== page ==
While almost every single BIM modelling system supports proper materials and textures and the texture coordinates which pin the texture maps onto the geometry, I have yet to find good BIM viewers which actually respect this information. I like Solibri for its model checking and ITO functions, but its graphical presentation resembles the functional display from CAD-modellers: basic shading, no shadows, single-color elements, simple transparency.
Now if only surface textures would be shown (although having the option of not showing them should remain)…


But rest assured that IFC has you covered. Now if only everybody would start to support this with export and import…

7 - Classification Reference

Within projects, we often apply certain coding and classification codes. They may be defined on a national level or in a certain domain, but can also be related to the WBS of a certain firm. More often than not, multiple systems may be in use: the system you adopt internally, to organise your own office, alongside others on a project-basis. E.g. Revit has an Assembly Code and Keynote available, whereas ARCHICAD introduced a separate Classification System concept (alongside its property system).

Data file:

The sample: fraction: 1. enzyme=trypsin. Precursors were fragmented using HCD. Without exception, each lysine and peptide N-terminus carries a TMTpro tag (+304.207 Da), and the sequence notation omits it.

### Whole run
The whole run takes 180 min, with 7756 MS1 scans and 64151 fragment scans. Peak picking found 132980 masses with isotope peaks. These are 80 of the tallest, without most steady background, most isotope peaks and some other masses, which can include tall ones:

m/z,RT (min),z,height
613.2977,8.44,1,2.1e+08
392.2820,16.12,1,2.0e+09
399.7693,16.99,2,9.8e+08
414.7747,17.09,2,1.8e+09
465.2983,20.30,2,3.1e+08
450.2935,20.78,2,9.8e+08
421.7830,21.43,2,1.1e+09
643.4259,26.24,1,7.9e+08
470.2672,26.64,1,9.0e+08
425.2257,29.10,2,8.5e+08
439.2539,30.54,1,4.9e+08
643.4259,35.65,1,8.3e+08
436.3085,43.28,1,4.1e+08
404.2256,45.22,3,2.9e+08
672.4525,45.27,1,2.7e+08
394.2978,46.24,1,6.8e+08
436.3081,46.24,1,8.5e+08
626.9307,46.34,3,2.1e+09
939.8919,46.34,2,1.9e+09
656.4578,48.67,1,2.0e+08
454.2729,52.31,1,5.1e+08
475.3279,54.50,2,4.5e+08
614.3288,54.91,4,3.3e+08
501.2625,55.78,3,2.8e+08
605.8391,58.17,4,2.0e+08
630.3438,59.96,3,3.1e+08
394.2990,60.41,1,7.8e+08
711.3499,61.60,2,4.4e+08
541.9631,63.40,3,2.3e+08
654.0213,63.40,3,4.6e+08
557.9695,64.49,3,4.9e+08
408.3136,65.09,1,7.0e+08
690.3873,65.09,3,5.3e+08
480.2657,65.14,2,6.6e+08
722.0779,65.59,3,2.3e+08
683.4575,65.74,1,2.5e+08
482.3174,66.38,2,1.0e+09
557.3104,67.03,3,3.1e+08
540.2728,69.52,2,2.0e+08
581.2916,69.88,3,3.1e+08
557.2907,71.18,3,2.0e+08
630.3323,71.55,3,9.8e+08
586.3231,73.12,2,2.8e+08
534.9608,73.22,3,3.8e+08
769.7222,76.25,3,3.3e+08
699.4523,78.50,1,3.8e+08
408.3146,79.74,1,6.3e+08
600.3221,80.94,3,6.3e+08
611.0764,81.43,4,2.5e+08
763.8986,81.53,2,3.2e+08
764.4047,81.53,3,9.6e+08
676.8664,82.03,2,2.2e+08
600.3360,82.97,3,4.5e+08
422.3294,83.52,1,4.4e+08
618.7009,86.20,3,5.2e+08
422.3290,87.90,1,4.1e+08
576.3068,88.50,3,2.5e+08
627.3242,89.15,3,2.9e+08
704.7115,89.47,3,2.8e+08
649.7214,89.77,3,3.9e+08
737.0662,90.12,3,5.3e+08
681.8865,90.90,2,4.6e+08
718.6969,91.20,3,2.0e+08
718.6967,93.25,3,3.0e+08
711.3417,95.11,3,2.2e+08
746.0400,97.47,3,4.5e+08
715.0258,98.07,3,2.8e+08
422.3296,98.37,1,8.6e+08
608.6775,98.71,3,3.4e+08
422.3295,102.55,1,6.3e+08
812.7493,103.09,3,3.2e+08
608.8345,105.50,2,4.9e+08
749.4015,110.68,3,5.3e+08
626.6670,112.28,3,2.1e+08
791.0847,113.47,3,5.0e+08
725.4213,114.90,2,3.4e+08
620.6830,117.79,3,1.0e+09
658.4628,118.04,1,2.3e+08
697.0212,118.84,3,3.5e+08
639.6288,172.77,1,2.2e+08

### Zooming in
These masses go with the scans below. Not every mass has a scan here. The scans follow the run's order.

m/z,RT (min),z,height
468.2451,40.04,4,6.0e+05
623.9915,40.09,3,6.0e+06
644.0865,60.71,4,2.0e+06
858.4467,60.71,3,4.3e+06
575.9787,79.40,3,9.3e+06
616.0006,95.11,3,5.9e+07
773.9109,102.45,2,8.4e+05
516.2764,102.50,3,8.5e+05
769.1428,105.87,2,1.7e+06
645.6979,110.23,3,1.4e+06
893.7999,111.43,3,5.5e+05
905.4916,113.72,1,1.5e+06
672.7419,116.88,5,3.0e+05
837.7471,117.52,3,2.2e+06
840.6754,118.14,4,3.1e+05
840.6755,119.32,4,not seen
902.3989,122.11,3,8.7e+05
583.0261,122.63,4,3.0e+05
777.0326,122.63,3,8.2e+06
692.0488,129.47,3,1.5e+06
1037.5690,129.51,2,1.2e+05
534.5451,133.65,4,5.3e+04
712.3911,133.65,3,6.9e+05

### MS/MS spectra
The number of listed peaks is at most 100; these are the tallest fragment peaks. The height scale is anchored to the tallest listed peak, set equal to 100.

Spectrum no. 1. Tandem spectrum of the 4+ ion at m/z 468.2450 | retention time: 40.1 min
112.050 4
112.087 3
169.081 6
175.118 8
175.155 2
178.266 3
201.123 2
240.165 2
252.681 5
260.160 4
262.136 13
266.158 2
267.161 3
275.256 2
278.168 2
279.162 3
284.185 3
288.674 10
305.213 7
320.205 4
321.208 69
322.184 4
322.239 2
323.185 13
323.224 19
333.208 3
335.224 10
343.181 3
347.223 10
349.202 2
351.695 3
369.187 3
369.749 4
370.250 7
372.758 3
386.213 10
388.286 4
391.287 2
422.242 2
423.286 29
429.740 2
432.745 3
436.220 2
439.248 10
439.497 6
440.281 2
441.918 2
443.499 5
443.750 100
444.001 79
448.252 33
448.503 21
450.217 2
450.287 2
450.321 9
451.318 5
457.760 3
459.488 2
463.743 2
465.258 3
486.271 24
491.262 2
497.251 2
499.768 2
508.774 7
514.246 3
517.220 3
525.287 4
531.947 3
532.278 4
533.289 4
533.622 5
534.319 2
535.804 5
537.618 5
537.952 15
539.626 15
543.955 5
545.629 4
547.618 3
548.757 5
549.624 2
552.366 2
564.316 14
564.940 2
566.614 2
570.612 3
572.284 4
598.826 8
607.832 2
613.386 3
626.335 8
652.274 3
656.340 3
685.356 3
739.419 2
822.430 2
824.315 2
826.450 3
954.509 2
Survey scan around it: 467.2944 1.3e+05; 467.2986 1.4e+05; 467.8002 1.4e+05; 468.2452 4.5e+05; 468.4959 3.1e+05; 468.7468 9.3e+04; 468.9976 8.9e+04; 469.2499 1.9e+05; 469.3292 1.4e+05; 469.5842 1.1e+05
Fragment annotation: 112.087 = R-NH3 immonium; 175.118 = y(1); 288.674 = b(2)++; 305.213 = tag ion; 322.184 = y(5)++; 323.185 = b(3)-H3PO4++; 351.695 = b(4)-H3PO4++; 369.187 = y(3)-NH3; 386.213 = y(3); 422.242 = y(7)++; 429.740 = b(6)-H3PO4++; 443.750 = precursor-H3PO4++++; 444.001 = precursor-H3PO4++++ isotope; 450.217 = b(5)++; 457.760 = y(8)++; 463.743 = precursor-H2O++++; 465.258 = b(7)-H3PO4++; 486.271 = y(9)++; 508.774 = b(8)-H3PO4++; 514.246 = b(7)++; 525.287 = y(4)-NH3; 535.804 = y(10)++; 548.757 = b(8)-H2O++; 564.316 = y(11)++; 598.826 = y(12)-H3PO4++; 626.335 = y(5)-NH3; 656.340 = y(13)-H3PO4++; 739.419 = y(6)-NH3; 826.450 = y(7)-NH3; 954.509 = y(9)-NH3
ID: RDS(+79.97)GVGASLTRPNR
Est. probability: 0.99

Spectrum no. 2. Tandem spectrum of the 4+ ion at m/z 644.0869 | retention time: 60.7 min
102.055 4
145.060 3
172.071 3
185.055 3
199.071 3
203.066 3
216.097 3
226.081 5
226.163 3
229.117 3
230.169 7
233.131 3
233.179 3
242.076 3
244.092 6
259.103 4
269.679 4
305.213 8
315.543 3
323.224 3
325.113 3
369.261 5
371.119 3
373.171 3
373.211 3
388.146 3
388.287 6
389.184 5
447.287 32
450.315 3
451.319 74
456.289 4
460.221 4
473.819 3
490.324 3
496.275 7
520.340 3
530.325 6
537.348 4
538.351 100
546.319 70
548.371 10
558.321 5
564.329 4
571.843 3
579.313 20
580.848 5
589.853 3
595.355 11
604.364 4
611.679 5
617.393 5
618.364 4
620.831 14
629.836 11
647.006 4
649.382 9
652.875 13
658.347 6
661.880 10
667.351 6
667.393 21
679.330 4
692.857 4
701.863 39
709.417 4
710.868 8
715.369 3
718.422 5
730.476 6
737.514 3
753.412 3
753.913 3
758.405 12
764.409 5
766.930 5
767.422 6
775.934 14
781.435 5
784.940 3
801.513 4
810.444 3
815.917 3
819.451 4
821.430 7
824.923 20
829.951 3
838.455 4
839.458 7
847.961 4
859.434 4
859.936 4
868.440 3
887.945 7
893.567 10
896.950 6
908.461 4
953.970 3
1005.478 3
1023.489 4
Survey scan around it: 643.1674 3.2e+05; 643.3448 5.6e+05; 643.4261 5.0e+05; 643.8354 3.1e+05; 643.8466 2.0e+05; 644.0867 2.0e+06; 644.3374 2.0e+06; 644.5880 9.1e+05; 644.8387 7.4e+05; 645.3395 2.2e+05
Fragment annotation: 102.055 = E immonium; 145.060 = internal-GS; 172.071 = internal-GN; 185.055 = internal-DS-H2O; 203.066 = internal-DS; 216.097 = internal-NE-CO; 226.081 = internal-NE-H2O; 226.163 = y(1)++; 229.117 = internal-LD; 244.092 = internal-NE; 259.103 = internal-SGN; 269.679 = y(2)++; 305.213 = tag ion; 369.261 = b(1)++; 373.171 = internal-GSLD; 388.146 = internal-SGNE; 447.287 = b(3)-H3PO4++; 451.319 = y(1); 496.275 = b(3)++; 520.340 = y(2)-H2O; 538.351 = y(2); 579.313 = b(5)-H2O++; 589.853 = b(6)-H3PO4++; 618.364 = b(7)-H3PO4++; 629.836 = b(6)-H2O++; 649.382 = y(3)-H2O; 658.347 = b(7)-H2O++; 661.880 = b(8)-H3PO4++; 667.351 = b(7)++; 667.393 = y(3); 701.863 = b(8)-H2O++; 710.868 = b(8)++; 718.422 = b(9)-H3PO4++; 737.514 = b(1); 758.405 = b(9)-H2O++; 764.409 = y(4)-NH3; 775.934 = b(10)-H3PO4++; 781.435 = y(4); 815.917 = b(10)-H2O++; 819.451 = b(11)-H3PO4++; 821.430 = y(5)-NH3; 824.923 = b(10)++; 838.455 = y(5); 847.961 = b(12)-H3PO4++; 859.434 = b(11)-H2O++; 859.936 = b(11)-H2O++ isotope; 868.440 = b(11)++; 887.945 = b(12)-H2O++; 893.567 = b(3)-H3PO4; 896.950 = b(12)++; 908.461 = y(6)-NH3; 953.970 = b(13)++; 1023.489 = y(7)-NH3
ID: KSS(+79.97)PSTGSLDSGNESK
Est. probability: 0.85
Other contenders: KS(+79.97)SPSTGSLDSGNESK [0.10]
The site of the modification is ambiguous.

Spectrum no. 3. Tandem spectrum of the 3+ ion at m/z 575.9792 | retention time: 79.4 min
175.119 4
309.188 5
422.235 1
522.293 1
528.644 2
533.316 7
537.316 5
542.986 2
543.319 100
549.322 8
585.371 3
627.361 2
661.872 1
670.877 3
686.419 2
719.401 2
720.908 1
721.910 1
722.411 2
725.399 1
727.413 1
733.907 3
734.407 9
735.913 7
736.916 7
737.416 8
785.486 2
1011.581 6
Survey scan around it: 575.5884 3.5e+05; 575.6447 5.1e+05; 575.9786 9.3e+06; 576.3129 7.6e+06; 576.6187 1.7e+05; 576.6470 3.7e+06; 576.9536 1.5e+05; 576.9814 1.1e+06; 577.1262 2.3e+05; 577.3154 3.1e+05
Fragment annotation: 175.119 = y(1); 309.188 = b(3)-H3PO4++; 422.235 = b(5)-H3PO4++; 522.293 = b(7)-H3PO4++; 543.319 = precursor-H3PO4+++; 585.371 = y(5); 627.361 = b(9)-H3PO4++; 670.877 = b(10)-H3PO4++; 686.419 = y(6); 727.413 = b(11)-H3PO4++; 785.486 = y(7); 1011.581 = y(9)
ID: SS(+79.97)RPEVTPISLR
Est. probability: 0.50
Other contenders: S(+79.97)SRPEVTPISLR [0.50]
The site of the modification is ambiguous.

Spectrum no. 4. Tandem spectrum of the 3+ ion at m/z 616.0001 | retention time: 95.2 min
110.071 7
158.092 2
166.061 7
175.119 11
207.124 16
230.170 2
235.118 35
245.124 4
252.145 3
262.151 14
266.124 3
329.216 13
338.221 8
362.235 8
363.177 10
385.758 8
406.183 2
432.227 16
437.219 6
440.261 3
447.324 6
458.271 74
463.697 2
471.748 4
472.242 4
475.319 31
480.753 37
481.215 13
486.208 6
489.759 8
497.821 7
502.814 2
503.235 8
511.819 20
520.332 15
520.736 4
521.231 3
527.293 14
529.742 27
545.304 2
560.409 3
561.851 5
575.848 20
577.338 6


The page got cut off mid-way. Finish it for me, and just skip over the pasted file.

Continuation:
The moment you need to balance between your internal system and a compulsory system, you may end up in troubles when they both demand to be placed in the same field (e.g. the Assembly Code).

The first IFC-compatible solution is using a custom Property Set for the project. This is easily done and fairly easily managed via custom schedules or even automation techniques. However, this is only a custom property which not be at all relevant for others.

The proper way in IFC is via the IfcClassificationReference. Each element can have multiple of these references and so you may adhere to CI/SfB, Uniclass and Cuneco at the same time, if this would be necessary in a specific project, even when you may have adopted another system in your own company. As long as you don’t force all of them into the same field.


8 - Multiple Languages